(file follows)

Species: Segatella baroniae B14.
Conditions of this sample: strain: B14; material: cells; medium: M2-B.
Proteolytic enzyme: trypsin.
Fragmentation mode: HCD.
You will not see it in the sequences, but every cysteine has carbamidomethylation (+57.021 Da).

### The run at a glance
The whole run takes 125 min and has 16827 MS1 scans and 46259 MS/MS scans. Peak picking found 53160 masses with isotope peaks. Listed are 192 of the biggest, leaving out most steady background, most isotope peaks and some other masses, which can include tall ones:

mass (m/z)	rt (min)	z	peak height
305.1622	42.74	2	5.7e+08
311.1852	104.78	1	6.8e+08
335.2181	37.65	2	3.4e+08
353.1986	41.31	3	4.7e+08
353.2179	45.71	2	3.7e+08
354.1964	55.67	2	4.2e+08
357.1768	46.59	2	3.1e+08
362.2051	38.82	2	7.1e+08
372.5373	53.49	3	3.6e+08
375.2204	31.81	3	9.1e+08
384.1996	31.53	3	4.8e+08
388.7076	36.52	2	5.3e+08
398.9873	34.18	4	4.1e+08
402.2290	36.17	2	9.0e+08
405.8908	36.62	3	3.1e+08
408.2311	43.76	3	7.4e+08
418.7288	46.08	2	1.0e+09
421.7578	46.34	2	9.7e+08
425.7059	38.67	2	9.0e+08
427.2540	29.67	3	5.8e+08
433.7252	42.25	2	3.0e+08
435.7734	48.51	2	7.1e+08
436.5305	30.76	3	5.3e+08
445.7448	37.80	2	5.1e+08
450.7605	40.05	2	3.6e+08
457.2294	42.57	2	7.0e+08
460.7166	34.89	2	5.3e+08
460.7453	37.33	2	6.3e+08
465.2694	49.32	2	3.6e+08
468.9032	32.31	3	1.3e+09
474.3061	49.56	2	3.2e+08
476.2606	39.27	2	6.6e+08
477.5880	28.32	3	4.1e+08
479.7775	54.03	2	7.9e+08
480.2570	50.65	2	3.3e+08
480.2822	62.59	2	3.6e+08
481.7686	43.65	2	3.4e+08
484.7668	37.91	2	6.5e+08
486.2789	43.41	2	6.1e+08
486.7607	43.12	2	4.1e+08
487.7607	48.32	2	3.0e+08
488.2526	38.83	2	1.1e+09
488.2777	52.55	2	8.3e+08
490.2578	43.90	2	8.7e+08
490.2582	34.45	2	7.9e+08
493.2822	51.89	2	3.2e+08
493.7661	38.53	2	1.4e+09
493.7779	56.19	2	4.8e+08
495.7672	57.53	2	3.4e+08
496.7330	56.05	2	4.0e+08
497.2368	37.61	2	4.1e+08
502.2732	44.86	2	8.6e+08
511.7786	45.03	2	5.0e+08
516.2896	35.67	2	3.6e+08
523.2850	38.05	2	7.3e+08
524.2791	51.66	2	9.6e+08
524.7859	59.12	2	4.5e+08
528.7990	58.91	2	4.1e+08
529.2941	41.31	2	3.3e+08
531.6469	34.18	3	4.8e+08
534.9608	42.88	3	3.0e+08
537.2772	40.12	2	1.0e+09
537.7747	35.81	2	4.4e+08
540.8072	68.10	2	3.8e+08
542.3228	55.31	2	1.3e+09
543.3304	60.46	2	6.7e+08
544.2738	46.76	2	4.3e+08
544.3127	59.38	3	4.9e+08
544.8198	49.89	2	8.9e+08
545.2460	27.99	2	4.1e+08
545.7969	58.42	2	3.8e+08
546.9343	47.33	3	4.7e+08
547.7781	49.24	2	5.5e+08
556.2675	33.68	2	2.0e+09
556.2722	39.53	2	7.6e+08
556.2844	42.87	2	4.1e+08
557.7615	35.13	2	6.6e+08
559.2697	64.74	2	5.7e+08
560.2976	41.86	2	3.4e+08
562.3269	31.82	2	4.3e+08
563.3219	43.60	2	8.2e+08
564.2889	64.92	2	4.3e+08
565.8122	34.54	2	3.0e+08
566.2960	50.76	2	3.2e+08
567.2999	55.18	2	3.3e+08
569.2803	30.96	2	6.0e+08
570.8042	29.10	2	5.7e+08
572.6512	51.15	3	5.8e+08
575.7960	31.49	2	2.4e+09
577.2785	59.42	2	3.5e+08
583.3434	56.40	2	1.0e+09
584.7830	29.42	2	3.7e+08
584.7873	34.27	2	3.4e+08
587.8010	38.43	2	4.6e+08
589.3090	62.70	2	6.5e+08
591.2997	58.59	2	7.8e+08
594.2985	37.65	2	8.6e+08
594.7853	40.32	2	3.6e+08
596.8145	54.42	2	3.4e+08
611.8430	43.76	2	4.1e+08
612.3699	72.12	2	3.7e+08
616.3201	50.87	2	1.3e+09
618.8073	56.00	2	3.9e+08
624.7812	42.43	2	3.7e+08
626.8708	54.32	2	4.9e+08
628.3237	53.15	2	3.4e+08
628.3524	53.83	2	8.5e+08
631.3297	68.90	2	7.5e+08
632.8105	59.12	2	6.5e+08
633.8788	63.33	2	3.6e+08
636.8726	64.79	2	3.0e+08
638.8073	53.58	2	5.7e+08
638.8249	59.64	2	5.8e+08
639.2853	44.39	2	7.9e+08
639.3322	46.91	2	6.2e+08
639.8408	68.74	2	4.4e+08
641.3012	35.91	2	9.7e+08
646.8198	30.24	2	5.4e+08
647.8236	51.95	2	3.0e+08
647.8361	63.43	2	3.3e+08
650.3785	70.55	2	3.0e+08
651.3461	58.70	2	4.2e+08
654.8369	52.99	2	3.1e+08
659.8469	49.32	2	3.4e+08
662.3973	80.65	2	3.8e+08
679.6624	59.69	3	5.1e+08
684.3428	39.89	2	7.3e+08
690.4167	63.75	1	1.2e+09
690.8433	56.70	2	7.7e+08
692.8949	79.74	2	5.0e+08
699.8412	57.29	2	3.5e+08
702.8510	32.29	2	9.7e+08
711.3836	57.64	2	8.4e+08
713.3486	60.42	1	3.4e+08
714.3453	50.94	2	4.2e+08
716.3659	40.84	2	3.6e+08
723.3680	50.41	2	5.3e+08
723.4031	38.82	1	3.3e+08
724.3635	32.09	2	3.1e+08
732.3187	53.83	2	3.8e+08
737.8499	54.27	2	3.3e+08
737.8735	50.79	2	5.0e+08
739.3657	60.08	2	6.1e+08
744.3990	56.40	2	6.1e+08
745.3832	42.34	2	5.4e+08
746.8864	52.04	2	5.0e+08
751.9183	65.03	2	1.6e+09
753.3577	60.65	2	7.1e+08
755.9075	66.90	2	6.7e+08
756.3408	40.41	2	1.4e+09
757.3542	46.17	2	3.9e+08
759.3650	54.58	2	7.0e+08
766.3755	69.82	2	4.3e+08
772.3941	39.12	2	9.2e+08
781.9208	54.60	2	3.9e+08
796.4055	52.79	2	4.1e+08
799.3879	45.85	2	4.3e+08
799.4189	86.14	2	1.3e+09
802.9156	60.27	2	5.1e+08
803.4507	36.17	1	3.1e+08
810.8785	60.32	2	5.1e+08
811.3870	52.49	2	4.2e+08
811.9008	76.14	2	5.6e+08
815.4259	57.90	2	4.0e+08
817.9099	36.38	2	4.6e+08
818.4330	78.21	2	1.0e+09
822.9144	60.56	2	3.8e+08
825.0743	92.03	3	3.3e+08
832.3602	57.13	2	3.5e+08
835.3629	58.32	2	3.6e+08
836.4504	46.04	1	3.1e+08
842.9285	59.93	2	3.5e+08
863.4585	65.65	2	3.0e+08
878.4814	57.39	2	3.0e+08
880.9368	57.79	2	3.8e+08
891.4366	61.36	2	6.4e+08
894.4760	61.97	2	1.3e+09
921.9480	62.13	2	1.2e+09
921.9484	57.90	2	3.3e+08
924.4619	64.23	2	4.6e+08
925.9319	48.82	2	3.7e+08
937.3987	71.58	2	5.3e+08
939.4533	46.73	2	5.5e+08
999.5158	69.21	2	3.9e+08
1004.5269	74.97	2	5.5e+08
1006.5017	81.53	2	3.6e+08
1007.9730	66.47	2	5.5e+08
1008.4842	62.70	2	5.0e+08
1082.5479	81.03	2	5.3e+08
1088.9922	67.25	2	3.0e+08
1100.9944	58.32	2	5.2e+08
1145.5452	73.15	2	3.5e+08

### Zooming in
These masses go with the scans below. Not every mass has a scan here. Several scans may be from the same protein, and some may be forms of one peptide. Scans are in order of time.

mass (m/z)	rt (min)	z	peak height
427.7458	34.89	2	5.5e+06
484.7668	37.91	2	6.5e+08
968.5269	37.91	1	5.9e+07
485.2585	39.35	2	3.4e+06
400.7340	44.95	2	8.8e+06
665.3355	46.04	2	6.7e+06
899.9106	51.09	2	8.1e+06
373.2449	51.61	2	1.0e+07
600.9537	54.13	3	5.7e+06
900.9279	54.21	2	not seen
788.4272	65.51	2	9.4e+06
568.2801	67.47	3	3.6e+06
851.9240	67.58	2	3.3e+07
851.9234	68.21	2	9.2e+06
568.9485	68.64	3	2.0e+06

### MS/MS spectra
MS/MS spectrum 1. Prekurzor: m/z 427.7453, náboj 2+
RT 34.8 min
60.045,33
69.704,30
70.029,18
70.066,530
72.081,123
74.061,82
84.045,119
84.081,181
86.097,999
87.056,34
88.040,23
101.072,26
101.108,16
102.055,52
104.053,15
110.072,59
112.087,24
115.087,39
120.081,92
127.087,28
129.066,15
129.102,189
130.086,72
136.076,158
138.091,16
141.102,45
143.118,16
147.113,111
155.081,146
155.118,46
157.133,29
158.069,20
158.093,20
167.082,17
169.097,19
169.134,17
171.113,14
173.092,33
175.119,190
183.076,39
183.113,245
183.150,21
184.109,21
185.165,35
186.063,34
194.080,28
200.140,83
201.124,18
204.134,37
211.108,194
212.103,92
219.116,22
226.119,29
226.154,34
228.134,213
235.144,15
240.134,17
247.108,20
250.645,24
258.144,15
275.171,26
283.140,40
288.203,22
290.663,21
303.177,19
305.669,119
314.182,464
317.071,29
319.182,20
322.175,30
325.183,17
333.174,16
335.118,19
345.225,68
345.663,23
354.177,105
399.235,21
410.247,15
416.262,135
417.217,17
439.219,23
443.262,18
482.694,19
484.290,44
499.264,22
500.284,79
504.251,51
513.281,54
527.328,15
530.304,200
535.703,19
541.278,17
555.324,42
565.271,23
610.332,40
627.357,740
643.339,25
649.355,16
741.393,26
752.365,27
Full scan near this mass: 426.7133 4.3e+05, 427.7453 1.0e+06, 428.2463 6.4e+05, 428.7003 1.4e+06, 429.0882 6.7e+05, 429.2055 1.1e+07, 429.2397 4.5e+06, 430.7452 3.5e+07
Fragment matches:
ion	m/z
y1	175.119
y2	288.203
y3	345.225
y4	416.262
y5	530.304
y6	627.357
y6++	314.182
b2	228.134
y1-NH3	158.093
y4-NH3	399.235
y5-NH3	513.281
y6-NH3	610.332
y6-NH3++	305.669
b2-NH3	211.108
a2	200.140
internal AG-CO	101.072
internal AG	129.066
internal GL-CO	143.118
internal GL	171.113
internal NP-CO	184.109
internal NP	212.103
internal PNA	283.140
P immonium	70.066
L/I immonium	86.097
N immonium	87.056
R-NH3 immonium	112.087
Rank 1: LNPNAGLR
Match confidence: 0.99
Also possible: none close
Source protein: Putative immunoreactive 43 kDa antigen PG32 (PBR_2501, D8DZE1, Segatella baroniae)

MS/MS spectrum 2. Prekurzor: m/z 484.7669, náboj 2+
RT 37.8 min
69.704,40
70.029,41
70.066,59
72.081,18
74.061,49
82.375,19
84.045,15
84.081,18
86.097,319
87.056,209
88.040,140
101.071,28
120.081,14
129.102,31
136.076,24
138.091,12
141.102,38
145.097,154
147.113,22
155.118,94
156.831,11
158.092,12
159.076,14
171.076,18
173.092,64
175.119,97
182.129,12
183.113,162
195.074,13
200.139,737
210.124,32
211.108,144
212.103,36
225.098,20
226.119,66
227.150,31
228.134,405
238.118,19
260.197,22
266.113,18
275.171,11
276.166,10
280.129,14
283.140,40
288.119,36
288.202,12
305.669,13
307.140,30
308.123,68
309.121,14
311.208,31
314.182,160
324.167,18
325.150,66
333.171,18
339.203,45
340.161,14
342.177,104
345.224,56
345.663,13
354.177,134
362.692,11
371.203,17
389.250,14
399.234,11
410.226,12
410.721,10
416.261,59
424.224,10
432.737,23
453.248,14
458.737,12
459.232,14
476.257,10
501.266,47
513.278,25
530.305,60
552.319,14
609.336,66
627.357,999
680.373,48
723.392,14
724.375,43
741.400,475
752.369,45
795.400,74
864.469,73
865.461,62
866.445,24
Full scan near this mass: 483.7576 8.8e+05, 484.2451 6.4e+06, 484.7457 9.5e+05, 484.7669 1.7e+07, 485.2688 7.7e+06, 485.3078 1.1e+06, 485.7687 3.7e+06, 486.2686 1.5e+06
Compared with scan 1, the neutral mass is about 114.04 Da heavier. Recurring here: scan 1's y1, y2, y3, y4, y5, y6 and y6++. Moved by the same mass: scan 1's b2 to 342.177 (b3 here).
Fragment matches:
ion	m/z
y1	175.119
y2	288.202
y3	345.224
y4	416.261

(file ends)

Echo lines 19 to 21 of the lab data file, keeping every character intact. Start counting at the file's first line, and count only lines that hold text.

384.1996	31.53	3	4.8e+08
388.7076	36.52	2	5.3e+08
398.9873	34.18	4	4.1e+08